The intensity that you run at not only dictates your body’s heart rate but also the amount of calories that you must burn in order to fuel the muscles that are being placed under demand. So then how many calories does running burn?
The following table provides rough figures based upon half an hour of running at various speeds.
|Speed (pace)||8 stone 9lbs||11 stone||13 stone 2lbs|
|5mph (12 min/mile)||240||298||355|
|6mph (10 min/mile)||300||372||444|
|6.7mph (9 min/mile)||330||409||488|
|7.5mph (8 min/mile)||375||465||555|
|8.6mph (7 min/mile)||435||539||644|
|10mph (6 min/mile)||495||614||733|
Source; Harvard Medical School – Harvard Health Letter – Jul 2004
Monitoring calorie burn during exercise is of course necessary if you are trying to lose weight. A daily shortfall of 1000 calories of your body’s requirements will result in weight loss of around 2lbs per week. Achieving that 1000 calorie deficit is much easier if you are also using exercise as a way to burn a chunk of calories that you’ve consumed, however, you have to work fairly hard to achieve meaningful results. The above table demonstrates that a 9 stone person running for half an hour at 5 miles per hour will only burn off 240 calories. Another way of looking at that is if you eat a Mars Bar (260 calories) you’ve more than undone your half hour of hard work. Food for thought!
Be wary of the figures being produced by your heart rate monitor (HRM) as well, very often they will display what is known as Total Calorie Burn (TCB) which is actually a combination of your calorie expenditure during exercise and your Resting Metabolic Rate (RMR; the number of calories you burn just existing) for the duration of your exercise session. This matters if you are using 2000 calories (women) as a baseline for your food intake and then using your heart rate monitor calorie reading to calculate how many extra calories you can consume on top of your 2000. Sorry to disappoint, but part of your 2000 calories is (probably) already included in your HRM calorie reading (some heart rate monitors display the net calorie burn but you will have to check with the manufacturer to be sure).
2000 calories per day for women or 2500 for men doesn’t take into account other factors such as the size of the person or their activity levels, if you want to calculate your 24 hour calorie figure for your resting metabolic rate you need to apply the following equation:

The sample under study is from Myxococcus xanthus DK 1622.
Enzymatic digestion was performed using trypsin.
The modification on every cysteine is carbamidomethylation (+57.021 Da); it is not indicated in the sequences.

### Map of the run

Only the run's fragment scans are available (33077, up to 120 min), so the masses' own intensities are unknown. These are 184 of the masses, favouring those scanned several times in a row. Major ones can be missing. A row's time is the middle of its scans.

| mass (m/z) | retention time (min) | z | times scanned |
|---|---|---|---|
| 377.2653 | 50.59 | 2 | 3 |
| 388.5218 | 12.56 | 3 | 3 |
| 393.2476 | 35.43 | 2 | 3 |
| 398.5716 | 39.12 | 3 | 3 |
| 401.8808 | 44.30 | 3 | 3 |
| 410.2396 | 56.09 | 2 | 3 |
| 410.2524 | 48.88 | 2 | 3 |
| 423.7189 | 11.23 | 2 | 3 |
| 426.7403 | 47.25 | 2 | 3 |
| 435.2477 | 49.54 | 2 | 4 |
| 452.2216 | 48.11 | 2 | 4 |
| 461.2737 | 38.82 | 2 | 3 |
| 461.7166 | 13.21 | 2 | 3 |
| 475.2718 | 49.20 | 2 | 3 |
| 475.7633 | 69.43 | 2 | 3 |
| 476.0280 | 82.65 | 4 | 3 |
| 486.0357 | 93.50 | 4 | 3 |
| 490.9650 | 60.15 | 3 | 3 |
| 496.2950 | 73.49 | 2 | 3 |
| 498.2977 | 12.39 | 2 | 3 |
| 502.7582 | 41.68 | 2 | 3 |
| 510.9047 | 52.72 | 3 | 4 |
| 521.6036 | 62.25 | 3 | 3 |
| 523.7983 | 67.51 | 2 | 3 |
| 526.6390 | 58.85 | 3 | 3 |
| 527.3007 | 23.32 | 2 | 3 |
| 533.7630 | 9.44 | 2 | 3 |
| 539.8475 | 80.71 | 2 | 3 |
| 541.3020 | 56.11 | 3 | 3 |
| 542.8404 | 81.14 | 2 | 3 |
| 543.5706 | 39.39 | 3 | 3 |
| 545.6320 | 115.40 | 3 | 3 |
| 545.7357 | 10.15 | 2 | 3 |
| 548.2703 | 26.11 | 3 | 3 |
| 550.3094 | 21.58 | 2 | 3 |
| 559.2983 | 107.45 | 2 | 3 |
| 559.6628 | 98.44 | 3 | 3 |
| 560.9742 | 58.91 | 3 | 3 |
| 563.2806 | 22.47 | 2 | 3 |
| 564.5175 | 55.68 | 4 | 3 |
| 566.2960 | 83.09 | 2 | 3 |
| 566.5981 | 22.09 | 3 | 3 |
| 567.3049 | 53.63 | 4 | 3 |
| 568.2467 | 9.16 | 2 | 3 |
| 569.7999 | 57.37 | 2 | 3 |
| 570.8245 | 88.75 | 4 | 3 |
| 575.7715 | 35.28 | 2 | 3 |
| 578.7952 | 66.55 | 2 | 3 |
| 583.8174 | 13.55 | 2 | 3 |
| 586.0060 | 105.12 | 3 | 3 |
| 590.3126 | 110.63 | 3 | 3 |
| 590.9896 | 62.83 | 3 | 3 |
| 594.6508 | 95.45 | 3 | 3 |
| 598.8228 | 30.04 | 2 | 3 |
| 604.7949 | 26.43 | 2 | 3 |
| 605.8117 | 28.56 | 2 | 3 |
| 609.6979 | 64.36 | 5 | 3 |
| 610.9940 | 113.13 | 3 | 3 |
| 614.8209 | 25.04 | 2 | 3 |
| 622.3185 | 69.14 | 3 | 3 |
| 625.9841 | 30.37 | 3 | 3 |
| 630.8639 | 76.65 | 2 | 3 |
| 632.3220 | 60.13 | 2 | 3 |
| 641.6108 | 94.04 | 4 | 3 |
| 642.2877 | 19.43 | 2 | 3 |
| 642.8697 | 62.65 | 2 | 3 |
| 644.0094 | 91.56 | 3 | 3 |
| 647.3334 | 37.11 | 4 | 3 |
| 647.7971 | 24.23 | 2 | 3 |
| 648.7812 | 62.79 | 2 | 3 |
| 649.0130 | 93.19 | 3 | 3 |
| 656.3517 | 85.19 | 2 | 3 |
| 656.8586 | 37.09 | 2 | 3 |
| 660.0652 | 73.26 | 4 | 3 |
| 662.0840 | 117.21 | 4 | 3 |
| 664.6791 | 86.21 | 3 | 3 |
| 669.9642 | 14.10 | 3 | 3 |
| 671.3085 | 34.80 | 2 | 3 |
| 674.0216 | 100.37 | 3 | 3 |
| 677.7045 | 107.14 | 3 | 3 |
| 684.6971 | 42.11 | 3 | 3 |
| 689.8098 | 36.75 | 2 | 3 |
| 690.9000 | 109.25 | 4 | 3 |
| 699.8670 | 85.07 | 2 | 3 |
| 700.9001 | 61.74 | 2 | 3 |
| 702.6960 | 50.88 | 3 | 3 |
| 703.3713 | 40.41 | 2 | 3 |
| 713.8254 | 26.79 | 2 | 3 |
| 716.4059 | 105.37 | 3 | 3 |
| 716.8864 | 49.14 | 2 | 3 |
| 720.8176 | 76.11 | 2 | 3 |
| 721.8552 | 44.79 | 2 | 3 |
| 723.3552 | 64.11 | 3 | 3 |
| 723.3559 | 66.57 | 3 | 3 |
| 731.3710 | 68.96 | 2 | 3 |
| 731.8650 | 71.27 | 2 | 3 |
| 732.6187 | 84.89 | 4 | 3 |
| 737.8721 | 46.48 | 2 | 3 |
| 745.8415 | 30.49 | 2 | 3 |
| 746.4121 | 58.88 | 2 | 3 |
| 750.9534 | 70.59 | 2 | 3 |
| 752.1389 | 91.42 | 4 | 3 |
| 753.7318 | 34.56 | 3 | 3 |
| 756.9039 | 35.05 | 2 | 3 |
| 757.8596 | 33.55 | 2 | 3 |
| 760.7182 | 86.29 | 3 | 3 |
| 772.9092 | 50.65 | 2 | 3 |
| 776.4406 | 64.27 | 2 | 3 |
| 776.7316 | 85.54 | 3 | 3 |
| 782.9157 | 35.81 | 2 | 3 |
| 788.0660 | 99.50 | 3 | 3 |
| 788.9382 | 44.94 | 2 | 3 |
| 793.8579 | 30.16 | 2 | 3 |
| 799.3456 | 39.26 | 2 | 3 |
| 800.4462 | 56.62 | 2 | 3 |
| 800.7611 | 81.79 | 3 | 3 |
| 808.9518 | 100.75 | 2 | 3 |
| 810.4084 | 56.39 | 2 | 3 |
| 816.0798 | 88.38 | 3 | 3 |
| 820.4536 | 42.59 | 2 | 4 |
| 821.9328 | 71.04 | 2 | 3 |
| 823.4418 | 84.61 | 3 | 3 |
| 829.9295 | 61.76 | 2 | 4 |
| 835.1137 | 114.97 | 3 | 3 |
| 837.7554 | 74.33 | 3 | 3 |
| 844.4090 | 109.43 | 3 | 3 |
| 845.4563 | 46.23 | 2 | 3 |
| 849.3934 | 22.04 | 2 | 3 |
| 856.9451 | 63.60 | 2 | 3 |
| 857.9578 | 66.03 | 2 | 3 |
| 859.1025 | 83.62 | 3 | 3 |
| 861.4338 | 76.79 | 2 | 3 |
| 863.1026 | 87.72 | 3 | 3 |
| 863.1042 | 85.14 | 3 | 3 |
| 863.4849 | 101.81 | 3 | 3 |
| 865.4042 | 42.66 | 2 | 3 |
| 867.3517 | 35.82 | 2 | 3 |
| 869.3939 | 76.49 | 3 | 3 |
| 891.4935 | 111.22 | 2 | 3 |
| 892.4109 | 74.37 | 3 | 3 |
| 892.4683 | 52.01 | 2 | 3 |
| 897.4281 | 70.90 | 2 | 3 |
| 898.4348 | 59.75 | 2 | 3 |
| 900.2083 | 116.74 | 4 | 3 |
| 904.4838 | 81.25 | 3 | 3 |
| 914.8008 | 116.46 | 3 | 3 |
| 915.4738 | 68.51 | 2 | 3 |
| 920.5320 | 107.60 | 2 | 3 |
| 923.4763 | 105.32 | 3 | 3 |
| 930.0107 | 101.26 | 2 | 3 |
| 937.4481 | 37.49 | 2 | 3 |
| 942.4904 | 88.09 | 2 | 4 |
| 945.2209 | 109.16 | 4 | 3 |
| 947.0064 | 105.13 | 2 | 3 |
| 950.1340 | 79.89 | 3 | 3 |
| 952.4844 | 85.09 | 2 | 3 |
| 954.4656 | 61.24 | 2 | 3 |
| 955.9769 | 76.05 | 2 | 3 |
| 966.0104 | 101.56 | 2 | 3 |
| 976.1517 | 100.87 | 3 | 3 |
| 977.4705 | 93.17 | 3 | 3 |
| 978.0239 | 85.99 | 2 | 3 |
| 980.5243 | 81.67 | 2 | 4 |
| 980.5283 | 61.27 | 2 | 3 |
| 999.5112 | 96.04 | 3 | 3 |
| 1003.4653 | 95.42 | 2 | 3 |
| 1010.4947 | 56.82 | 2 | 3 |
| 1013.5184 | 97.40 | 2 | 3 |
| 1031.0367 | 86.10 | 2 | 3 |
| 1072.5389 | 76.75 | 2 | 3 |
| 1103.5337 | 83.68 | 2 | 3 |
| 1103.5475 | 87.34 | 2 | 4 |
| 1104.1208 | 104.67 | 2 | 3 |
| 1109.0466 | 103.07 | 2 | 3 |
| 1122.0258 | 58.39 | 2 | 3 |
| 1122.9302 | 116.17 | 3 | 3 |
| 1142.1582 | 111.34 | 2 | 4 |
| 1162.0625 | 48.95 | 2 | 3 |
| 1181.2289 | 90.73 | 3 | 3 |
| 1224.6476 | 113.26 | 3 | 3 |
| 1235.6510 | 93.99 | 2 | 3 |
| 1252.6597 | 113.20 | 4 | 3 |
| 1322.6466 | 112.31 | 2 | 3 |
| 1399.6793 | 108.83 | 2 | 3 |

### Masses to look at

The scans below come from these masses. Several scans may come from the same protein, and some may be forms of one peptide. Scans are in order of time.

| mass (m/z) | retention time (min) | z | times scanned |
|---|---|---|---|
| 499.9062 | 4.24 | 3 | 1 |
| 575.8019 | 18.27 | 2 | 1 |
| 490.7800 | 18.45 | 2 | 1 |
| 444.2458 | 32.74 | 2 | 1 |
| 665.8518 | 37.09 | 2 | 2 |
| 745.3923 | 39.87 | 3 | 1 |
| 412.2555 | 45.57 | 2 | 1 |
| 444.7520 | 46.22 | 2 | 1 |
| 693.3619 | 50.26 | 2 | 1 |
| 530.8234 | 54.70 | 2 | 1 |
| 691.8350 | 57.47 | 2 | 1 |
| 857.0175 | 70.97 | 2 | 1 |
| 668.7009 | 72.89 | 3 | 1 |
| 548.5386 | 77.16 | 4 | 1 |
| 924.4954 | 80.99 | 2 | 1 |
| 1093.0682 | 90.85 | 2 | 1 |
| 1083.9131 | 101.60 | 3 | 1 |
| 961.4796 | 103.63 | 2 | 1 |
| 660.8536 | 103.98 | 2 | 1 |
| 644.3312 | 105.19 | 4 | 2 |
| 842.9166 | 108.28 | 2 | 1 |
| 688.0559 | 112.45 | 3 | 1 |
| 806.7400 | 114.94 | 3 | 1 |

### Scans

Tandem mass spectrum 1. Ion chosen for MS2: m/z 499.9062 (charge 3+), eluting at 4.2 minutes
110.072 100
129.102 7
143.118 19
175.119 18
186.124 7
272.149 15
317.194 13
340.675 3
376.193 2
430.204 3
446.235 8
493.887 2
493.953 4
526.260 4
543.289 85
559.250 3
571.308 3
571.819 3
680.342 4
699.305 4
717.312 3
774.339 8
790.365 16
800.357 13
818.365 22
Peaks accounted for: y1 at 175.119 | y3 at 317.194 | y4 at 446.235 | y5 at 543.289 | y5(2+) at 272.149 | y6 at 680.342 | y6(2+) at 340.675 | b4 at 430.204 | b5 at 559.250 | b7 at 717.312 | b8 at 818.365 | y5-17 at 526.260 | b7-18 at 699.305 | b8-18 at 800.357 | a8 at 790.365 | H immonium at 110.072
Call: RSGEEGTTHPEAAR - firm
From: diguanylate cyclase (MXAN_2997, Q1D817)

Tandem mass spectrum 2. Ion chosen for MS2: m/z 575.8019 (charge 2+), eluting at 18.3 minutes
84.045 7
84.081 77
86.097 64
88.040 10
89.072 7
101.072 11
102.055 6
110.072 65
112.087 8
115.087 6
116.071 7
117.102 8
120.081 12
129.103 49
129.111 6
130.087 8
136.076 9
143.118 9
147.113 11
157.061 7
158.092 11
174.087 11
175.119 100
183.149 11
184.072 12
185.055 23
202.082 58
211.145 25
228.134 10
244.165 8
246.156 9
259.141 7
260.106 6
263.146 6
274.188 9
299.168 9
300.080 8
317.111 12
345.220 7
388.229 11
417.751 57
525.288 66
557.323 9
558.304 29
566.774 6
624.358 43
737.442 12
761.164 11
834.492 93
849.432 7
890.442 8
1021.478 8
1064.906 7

Mifflin St. Jeor Equation
For men: RMR = (10 x weight in kg) + (6.25 x height in cm) – (5 x age in years) + 5
For women: RMR = (10 x weight in kg) + (6.25 x height in cm) – (5 x age in years) – 161
The number that you calculate will give you a baseline figure to work with when you are counting calories in an effort to lose weight or you are trying to ensure you have enough calories onboard to race competitively. Bare in mind that the number you generate doesn’t include any physical activity, not even walking from the settee to the fridge, so unless you are sitting down on a seat all day long you will burn off more calories than the figure suggests.
In order to work out your RMR contribution to a total calorie burn amount you have to use the following equation:
(RMR ÷ 1440) x Number of mins workout lasted
If we use an example from the above table, a 35 year old, 69kg (approx 11 stone), 160cm woman runs for 30 minutes at 6 mph, their heart rate monitor may very well tell them that they have consumed 372 calories (TCB), she looks at her heart rate monitor, congratulates herself in the knowledge that she only ate 1372 calories that day so she is 1000 calories below her body’s required 2000 per day (women) and well on her way towards her 2lbs of fat loss that week. Unfortunately she really only burned off an additional 307 calories.
Applying the above equation, 65 calories would have been burned off had she just sat down and not moved for the same time period. It isn’t a huge difference but it can make the difference when it comes to weight loss, especially if it is a daily recurring event throughout your weekly calorie intake.
Lastly, bear in mind that a person with more lean muscle mass will burn off more calories at rest than a person with less muscle mass. Besides the benefits to calorie burn if a runner adds 3lbs of extra muscle in total to their legs the benefits could far outweigh the detriment that the extra weight would have on the runner. I don’t know for sure but I’m willing to bet that Mo Farah weighs more now than he did when he wasn’t winning olympic and world gold medals. The major change he made in his training was that he started strength and conditioning alongside his running, I’m pretty sure as a result he will have added some muscle to his frame.
Our general advice would be don’t be too quick to consume extra calories in an effort to prevent hitting ‘the wall’, the wall is 20 miles away and if you’re not placing your body into a caloric deficit for weight loss then your body will have approximately 2000 calories stored and will be raring to go. Go easy on the consumable rewards for your hard work too!
Enjoy your running